What is the best type of flooring to put in an upstairs space for a person with Parkinson's disease?


What is the best type of flooring to put in an upstairs space for a person with Parkinson's disease?

Asked by Susan Gregory

We need to replace carpet that is 22 years old. This is for the upstairs, so tile is not a good idea. I have thought of cork, but it is not pretty. What about hardwood? We need a flooring product that doesn't offgas... people with Parkinson's should not be around chemicals.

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Florian Speier's picture

The advantages of cork flooring are that

  • it is very sustainable,
  • provides a slightly soft (resilient) surface, and
  • can be treated with totally naturally products, such as hardwax oil, extremely well due to its porosity.

Of course, if you don't like its look, none of these cork flooring pros and cons will help you much. There are, however, now a lot of different looks available in cork, so it may be worth checking your local eco-flooring store.

Hardwood flooring

When it comes to hardwoods, you could go one of two routes:

  • buy an unfinished hardwood floor and have it finished naturally, or
  • buy a fully finished floor that is sealed with polymerized (chemical) finishes but has probably already done most of its off-gassing at the factory rather than in your home.

You will still be exposed to the toxins in the finish due to the remaining off-gassing, and when it has to be refinished in many years (or in the event of a fire).

Finishing a wood floor naturally

Here's my advice on finishing a wood floor naturally (the same way you should finish a cork floor). I recently answered this question for Claudia from Pasadena, Calif. Here is the part that is most interesting to you:

In general, you would want to look for a hard oil or hardwax oil. This genre of natural wood finishing products is the best nature offers. The deeper it penetrates the wood, the better for durability, and there are several ways to achieve that.

  • Applying it at high temperatures. Relatively rare in the U.S., and comes with higher risks at the time of application since the hot oil can cause burns.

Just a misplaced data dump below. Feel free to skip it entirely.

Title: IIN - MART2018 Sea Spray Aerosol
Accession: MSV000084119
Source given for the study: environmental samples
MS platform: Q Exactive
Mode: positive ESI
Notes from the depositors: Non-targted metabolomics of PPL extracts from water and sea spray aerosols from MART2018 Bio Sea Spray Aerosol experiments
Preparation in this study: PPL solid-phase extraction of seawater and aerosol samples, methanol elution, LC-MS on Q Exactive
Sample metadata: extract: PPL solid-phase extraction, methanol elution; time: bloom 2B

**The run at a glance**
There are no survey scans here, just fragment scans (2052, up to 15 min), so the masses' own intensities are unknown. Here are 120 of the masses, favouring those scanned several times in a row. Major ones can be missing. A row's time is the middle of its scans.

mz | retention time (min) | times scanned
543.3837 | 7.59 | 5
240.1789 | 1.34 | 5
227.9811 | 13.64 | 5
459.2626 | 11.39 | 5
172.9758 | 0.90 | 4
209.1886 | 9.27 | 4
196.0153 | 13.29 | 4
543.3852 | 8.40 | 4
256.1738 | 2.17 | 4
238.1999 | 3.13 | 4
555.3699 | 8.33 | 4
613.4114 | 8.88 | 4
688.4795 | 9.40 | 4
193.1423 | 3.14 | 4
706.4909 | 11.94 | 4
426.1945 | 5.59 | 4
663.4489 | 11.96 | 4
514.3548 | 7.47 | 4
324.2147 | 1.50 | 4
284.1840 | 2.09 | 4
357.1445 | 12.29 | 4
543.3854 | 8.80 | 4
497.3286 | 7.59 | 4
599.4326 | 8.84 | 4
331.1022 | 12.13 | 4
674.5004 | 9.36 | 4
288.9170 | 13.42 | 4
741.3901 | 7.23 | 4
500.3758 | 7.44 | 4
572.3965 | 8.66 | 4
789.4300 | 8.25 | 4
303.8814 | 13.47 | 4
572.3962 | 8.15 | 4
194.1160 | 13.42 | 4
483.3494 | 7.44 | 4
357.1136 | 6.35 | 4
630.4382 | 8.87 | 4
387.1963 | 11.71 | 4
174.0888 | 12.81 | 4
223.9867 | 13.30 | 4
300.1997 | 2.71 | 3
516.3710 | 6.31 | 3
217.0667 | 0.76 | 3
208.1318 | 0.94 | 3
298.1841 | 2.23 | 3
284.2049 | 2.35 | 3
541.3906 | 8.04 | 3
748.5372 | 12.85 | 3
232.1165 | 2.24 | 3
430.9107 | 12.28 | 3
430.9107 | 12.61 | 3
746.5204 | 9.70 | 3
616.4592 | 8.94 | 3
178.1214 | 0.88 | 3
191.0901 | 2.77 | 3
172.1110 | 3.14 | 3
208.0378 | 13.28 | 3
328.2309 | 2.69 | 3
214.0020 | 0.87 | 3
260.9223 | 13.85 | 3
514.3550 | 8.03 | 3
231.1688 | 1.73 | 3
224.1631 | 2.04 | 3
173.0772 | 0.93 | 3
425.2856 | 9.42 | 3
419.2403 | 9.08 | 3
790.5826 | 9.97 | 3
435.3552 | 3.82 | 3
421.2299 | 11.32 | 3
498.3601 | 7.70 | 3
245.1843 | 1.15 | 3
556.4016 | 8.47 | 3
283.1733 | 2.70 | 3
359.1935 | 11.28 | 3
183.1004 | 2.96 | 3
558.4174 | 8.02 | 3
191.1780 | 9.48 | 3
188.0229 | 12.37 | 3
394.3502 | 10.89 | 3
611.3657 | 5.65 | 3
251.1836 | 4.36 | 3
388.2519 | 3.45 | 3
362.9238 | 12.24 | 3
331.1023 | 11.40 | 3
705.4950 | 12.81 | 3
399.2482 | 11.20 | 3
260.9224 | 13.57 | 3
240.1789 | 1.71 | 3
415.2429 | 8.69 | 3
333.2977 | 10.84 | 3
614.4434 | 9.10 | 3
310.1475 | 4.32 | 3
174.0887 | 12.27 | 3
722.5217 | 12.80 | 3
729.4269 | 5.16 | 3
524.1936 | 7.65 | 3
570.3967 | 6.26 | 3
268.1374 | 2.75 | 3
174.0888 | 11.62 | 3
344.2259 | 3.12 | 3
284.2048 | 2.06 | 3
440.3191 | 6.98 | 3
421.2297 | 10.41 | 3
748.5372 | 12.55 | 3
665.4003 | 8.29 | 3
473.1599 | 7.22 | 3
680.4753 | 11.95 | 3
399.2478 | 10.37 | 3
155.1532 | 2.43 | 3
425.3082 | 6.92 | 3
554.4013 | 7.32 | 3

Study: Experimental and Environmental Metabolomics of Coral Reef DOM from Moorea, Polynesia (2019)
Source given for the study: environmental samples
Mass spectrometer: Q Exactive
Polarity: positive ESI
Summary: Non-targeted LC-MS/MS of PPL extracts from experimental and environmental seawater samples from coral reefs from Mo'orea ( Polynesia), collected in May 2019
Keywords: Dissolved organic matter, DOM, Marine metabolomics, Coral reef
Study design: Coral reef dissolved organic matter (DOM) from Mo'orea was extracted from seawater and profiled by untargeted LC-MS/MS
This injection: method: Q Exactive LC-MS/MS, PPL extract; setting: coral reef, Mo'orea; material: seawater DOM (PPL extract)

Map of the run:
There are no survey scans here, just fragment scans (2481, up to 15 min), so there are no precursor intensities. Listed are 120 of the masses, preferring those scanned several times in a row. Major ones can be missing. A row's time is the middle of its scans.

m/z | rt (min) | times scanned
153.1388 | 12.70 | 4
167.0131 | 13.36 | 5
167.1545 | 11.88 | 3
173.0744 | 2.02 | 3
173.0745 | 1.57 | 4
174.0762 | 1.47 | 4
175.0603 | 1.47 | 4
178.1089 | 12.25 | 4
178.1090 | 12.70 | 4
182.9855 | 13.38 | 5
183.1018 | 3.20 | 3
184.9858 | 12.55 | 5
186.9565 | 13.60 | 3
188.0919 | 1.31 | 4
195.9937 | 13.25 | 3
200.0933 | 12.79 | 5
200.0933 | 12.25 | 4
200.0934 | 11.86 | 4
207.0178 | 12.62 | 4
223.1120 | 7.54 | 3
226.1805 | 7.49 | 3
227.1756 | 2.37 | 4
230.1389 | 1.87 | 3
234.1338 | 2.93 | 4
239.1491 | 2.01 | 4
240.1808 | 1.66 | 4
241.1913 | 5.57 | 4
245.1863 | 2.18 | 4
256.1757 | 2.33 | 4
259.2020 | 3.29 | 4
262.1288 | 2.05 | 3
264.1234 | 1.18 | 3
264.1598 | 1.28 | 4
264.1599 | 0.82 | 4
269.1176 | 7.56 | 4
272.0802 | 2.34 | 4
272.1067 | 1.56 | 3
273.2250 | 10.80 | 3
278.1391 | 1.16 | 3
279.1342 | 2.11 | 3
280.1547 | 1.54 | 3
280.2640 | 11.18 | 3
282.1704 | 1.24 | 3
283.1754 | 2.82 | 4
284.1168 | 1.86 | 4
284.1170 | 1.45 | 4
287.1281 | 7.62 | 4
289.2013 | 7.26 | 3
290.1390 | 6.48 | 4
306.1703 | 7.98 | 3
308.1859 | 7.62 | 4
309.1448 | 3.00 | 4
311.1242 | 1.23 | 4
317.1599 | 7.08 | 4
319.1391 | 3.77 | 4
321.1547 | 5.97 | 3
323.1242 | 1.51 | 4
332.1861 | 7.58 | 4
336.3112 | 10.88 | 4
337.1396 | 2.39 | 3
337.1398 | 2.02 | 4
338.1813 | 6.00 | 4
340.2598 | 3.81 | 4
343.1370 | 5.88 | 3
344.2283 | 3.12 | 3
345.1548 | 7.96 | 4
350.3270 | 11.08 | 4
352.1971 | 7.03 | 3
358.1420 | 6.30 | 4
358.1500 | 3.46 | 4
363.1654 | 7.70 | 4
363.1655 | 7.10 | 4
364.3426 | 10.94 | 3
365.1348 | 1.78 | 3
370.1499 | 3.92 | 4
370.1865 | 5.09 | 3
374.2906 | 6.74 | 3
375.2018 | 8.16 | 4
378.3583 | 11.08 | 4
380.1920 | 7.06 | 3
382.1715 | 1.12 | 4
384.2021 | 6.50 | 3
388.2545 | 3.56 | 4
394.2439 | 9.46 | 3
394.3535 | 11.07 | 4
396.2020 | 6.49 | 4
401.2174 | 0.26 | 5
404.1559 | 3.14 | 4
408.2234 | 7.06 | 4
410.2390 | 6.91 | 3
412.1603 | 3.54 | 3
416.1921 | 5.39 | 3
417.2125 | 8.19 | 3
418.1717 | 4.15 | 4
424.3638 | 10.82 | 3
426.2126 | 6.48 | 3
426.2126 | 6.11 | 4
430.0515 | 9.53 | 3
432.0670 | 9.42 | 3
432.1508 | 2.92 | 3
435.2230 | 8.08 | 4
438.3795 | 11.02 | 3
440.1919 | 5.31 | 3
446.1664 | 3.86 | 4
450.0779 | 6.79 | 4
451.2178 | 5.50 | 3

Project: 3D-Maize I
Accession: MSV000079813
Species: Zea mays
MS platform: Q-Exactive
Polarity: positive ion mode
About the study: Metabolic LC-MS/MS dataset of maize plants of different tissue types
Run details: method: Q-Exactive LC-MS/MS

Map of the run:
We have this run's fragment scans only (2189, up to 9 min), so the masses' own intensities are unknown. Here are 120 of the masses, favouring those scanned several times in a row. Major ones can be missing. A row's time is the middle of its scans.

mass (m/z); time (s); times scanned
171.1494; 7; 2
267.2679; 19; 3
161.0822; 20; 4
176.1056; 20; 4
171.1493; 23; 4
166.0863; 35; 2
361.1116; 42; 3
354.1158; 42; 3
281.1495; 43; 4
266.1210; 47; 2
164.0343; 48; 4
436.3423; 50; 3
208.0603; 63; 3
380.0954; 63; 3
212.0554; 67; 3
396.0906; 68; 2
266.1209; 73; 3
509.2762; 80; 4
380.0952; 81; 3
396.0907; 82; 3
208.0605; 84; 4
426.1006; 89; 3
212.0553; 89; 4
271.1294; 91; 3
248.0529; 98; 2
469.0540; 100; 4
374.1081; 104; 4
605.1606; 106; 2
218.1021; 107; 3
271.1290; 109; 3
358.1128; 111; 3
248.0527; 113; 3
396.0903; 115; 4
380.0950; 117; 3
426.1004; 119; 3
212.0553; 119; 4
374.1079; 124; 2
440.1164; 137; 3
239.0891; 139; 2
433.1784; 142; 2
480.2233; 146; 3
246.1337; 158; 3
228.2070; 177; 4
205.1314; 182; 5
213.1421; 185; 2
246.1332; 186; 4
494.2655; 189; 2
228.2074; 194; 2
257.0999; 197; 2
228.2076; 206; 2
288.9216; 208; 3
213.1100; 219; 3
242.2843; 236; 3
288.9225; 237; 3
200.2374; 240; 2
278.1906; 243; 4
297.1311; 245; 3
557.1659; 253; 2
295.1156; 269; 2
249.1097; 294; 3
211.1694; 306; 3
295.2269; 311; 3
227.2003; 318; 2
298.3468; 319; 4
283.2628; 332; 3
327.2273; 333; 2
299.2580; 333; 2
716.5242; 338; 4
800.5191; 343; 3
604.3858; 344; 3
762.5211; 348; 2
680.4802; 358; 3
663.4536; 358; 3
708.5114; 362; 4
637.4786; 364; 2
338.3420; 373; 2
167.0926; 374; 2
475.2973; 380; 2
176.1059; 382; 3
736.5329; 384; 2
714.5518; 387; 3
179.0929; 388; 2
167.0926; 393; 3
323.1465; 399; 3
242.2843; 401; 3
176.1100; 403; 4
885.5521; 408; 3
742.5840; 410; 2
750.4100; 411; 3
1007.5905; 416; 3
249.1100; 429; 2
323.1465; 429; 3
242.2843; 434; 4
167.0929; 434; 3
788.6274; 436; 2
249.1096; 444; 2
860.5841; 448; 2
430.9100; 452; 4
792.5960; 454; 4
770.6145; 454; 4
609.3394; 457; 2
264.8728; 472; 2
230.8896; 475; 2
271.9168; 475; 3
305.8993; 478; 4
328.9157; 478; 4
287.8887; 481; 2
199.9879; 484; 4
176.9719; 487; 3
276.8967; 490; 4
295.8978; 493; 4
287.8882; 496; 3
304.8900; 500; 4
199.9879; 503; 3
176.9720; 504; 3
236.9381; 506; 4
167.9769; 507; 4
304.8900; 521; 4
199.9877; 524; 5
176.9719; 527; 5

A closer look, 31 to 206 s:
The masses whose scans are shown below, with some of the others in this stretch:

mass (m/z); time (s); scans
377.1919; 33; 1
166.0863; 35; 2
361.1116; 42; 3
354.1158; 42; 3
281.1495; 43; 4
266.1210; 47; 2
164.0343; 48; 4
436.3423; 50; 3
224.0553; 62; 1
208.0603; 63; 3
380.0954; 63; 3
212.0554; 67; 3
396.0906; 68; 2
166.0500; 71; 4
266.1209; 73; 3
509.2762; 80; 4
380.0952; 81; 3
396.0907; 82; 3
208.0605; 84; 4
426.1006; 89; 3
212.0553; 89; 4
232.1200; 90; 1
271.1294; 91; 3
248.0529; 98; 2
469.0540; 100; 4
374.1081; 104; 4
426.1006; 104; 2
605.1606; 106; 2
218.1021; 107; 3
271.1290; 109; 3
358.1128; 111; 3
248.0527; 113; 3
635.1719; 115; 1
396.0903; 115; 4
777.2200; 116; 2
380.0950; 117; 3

• Adding VOCs. This is the way companies like Bioshield go, as the VOCs make it thinner for application. Reputable companies tell you which VOC is in it, select a natural VOC, and don't process it to make it smell less. I believe that if you need to use VOCs, you are much better off with smelly ones, as you then know to open the windows and also know when the VOCs are gone. The recent trend to not smelling VOCs increases the health risks, in my opinion, as people are unaware of the danger.
  • Use it as-is, or first apply a primer oil that is thinner before applying the thicker finish product.

A surface treated that way can then be maintained nicely with a completely natural Carnauba wax emulsion. Another advantage of oil and wax treated floors is that spot repairs can be easily done and blend in perfectly.

Currently only a handful of companies sell VOC-free hardwax oil in the U.S., including Stang-Lund and Oli-Natura HS. More are coming to the U.S. this year, so I will update this article once the products are available.

Stang-Lund provides an insightful and accurate description of these oils at their website.

Thank you for asking, and I hope this helps you!

For more information:

Check our green flooring Know How for a buyer's guide and backgrounder detailing pros and cons of hardwood, cork, linoleum, etc.